7 Sneaky Reasons Your Hair Is Falling Out
Hair shedding is natural. You lose anywhere from 50 to 100 strands of hair per day. But if you notice larger clumps of your mane missing, there might be a bigger problem at hand.
You’re not eating enough protein
If you have hair falling out, here's another reason to load up on protein at every meal: It helps to create your hair. When you suffer a deficiency of protein, your body may shut down hair growth and you can see hair loss, according to the American Academy of Dermatology. Women should be getting at least 46 grams of protein per day, according to the U.S. Department of Agriculture. Neva Cochran, RD, a registered dietitian in Dallas, Texas recommends that your protein intake come from a variety of food sources, not just meat. Adding half a cup of pinto beans to your next dinner gets you an extra 11 grams of protein. Try these 11 natural remedies for hair loss, too.
You’re not getting enough iron
For vegetarians, or people trying to limit their meat intake, becoming iron deficient is a real concern, and a diet lacking in iron may lead to hair loss. Women between the ages of 19 and 50 should get 18 mg of iron per day, and women 51 and older should get 8 mg per day, according to the National Institutes of Health. But don’t run to the drugstore for supplements so quickly: Cochran does not recommend taking an iron supplement without having a proven iron deficiency diagnosed by a doctor. Instead, add iron-rich foods to your diet. These foods include sweet potatoes, soybeans, squash, lentils, and spinach. Find out the 16 reasons your hair is falling out.
You're coping with a high-stress situation
Feeling anxiety about your performance review or your annual doctor visit is unlikely to cause chunks of your hair to fall out. But intensely stressful situations—think: life-threatening medical diagnosis, the death of a loved one—can trigger hair falling out even weeks after the initial event. "Extreme stress can cause hair loss six weeks to three months after a stressful event," says Elizabeth B. Houshmand, MD, a board-certified dermatologist in Dallas, Texas. The good news is that for most hair will grow back normally once stress is reduced, although it may take up to a year.. Learn the other at-home trick doctors recommend for thinning hair.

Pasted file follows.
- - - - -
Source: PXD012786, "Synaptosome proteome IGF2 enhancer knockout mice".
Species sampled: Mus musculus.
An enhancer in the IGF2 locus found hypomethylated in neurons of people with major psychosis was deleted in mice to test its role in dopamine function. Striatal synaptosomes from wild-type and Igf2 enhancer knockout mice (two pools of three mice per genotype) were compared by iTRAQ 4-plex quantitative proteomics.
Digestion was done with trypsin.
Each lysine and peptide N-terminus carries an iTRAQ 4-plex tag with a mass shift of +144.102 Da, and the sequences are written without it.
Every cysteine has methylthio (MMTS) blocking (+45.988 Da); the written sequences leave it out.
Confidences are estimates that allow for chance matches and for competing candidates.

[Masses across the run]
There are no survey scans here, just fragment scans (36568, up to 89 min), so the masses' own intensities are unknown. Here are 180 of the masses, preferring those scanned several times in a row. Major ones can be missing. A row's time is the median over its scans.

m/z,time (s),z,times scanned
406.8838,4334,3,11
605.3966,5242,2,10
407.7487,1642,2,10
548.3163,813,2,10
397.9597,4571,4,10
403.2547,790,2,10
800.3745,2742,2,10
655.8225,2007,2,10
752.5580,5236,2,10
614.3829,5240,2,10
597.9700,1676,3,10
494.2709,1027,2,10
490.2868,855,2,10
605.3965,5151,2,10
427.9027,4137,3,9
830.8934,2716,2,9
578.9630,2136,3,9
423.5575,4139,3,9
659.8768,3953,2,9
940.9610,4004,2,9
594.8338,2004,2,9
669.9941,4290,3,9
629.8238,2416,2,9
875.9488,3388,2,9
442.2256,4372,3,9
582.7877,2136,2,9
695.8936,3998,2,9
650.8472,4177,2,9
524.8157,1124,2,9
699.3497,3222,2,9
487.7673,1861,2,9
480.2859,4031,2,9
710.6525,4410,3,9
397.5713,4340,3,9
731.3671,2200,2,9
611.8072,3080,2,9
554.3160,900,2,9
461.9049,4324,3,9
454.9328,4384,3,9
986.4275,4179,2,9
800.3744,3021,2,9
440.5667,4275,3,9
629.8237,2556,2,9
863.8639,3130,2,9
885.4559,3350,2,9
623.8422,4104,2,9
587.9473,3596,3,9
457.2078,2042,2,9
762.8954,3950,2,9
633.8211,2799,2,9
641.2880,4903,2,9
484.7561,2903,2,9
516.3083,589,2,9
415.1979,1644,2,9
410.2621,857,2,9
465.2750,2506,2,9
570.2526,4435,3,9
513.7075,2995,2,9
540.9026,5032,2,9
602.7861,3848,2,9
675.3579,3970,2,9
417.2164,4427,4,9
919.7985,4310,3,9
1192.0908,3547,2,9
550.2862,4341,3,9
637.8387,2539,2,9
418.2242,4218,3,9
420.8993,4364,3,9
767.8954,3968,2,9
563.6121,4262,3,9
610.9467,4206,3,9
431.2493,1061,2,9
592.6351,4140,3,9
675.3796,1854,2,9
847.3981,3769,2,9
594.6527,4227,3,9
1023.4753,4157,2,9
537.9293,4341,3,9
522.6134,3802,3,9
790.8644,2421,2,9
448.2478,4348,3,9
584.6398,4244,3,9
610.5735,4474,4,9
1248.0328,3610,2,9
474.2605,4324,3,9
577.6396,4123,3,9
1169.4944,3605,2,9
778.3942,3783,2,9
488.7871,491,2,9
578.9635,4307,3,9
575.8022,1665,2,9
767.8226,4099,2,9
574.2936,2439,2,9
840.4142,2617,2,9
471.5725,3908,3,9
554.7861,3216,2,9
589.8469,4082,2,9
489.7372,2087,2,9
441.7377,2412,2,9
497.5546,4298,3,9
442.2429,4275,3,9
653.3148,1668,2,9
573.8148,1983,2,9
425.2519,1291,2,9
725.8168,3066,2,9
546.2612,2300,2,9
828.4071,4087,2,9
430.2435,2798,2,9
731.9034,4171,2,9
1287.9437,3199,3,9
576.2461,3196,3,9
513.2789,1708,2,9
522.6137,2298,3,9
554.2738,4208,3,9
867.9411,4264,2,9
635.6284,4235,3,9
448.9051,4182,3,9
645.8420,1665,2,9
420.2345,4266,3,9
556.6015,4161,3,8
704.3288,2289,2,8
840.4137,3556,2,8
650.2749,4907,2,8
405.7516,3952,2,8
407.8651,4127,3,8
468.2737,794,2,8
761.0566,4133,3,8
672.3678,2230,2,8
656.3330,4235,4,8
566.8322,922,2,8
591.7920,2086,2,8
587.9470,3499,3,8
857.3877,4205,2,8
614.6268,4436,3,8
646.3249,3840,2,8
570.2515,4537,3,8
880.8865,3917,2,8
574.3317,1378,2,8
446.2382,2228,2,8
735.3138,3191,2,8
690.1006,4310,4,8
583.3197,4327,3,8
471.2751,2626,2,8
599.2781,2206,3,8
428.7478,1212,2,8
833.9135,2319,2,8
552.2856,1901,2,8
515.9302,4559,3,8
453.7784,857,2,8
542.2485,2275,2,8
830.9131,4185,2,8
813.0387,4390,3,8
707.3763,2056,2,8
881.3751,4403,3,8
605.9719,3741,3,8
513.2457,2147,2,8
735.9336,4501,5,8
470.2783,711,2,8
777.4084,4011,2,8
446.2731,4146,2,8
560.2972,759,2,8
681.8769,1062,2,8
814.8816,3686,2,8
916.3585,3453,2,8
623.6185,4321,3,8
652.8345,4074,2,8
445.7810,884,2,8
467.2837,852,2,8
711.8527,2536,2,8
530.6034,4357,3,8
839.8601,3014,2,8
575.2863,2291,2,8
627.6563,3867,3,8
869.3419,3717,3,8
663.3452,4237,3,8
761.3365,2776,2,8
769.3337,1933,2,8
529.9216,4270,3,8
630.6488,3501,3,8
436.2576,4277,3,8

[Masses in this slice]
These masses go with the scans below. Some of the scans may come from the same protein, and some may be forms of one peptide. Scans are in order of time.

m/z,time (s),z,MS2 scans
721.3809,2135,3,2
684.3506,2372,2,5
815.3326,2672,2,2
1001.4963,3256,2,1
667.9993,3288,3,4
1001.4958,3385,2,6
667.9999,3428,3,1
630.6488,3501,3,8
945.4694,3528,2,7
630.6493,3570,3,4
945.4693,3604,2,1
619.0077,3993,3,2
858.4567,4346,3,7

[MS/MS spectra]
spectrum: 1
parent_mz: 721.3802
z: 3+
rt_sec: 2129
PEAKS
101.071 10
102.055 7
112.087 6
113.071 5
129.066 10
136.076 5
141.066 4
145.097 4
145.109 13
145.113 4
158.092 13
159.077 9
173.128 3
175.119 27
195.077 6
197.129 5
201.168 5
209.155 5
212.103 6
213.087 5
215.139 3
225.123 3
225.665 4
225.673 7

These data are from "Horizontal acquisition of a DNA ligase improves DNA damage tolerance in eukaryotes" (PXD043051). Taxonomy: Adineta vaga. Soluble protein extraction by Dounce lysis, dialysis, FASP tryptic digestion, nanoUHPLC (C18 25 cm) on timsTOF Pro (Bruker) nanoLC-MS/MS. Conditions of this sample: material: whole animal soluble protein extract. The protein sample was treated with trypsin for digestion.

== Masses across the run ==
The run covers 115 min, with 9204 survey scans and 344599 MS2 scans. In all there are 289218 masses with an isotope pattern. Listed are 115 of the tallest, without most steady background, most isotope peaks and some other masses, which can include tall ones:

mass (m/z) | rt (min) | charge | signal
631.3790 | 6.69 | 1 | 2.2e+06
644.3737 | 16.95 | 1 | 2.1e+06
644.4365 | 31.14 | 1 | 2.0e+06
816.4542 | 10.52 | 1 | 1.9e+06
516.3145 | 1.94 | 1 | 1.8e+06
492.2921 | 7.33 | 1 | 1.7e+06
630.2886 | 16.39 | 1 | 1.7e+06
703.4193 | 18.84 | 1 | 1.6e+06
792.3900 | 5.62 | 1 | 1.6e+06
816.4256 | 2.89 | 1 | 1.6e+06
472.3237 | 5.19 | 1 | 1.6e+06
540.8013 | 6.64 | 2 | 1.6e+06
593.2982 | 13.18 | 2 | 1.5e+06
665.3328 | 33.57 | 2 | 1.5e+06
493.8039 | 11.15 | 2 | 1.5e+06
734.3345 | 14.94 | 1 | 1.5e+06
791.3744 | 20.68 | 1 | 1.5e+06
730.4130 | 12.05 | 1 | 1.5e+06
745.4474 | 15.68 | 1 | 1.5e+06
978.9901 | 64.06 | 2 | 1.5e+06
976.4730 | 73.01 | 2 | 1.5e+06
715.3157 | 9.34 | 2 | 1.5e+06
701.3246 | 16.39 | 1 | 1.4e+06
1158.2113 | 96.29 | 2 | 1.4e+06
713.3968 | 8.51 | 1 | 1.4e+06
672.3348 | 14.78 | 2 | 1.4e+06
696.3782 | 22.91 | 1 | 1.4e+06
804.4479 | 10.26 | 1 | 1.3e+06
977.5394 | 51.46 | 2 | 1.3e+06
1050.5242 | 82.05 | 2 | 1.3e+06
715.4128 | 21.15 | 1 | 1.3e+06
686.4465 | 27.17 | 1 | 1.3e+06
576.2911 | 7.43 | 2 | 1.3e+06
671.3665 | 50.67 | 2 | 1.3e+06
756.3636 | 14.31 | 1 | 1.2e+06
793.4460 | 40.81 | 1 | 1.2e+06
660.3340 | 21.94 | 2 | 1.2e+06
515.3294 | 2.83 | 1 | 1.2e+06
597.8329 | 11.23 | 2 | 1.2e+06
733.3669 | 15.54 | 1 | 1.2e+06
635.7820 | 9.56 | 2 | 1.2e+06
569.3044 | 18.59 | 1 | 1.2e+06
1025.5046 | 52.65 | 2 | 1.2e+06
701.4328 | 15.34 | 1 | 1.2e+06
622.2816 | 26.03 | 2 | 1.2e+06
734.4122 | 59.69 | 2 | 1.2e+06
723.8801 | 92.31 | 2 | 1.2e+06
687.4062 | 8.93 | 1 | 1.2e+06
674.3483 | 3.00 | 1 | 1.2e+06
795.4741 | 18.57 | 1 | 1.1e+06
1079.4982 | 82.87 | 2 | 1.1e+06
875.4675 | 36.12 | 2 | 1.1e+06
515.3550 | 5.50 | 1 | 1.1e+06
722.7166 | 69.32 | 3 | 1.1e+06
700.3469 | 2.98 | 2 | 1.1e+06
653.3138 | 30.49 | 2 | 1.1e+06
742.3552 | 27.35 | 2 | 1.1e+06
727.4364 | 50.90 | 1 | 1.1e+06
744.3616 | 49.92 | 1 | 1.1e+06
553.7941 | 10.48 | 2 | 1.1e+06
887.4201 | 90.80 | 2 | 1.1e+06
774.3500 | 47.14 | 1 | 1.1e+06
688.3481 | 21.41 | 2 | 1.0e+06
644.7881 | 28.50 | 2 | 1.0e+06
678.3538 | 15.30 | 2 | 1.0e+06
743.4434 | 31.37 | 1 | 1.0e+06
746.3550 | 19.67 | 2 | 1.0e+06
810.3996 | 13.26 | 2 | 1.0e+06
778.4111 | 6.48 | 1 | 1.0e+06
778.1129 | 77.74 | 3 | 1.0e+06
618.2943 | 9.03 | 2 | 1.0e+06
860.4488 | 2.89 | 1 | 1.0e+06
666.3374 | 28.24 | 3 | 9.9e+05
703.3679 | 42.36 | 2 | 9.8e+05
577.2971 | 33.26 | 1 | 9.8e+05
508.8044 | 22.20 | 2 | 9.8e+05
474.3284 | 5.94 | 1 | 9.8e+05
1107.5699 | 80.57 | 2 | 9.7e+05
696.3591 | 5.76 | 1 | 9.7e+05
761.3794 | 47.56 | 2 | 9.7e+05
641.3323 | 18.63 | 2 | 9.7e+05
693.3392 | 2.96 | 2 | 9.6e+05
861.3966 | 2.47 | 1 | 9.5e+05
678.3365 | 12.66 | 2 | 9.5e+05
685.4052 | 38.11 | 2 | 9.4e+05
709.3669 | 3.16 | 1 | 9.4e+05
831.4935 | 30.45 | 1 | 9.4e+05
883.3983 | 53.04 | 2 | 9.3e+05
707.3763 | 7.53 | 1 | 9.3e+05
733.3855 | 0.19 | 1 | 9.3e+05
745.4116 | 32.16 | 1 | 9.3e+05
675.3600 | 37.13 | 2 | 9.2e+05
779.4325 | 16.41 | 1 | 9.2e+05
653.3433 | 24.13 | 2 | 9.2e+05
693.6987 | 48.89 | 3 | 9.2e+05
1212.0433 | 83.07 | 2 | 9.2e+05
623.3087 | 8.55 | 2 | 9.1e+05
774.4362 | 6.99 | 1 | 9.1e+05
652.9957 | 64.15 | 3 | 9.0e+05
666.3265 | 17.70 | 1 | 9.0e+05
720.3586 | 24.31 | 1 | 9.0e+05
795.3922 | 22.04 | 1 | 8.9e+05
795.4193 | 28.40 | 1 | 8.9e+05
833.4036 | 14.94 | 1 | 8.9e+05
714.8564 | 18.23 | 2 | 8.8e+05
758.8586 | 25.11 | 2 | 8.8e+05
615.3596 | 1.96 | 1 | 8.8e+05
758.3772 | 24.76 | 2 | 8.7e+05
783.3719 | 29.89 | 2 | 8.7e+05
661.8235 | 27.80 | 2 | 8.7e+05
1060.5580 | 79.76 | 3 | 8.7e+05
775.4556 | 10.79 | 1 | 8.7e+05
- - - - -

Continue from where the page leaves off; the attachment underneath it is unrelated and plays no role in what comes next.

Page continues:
You use heat stylers
Guilty of using hot tools for sleek, shiny hair, or straightening chemicals or oils to tame your locks? Your hair might look good for the moment, but in the long run, you’re damaging it—and raising your risk of hair falling out. "Very high heat from blow dryers and the like can lead to breakage," Dr. Houshmand says. Pulling at your hair with a styler puts pressure on the folic, and may lead to hair loss. Instead try to air dry and never use hot tools on wet hair. You can also try one of these home remedies for damaged hair.
You just gave birth
Every expectant mama knows all too well: Your body goes through countless changes during pregnancy. Most importantly, your estrogen levels are altered, which, among other things, causes your hair not to shed during the nine months you’re preggo. But once you give birth, you begin to lose all the hair that you should have lost during pregnancy, according to the American Pregnancy Association. Plus, new mom stress can contribute to hair loss. When it’s your first kid and you’re unprepared, it may seem like you are going through some kind of crazy hair-pocalypse. Unfortunately, there is no quick solution for this kind of hair loss. You just need to know that it will eventually grow back. The seasons might affect your hair, too; this is the time of year people lose the most hair.
You have a thyroid problem
Your thyroid is responsible for helping to regulate important body functions like your menstrual cycle, heart rate, and body temperature. A problem with this vital gland can affect many aspects of your health, including your hair, according to Dr. Houshmand. If you are experiencing abnormal hair loss, talk with your doctor to check your thyroid to check if it's over active or under active. Don't miss these other secrets your hair can reveal about your health.
You started a new medication
Certain drugs, including blood pressure medication, can lead to hair falling out, according to Dr. Houshmand. To find out if your daily pill causes hair shedding, read over the drug label warnings (yes, the same ones you tend to gloss over or even just throw out). But don’t stop any medication without consulting with your doctor first.
If you have scabbing or pus with your hair loss, see your doctor. It may be a sign of a more serious condition.
- Neva Cochran, RD, a registered dietitian in Dallas, Texas
- Elizabeth B. Houshmand, MD, a board-certified dermatologist in Dallas, Texas
- U.S. Department of Agriculture: "Nutritional goals for age-sex groups."
- American Academy of Dermatology: "Hair Loss"
- National Institutes of Health Office of Dietary Supplements: "Iron"
- American Pregnancy Association: "Pregnancy and Hair Loss"
- Medline Plus: "Thyroid problems."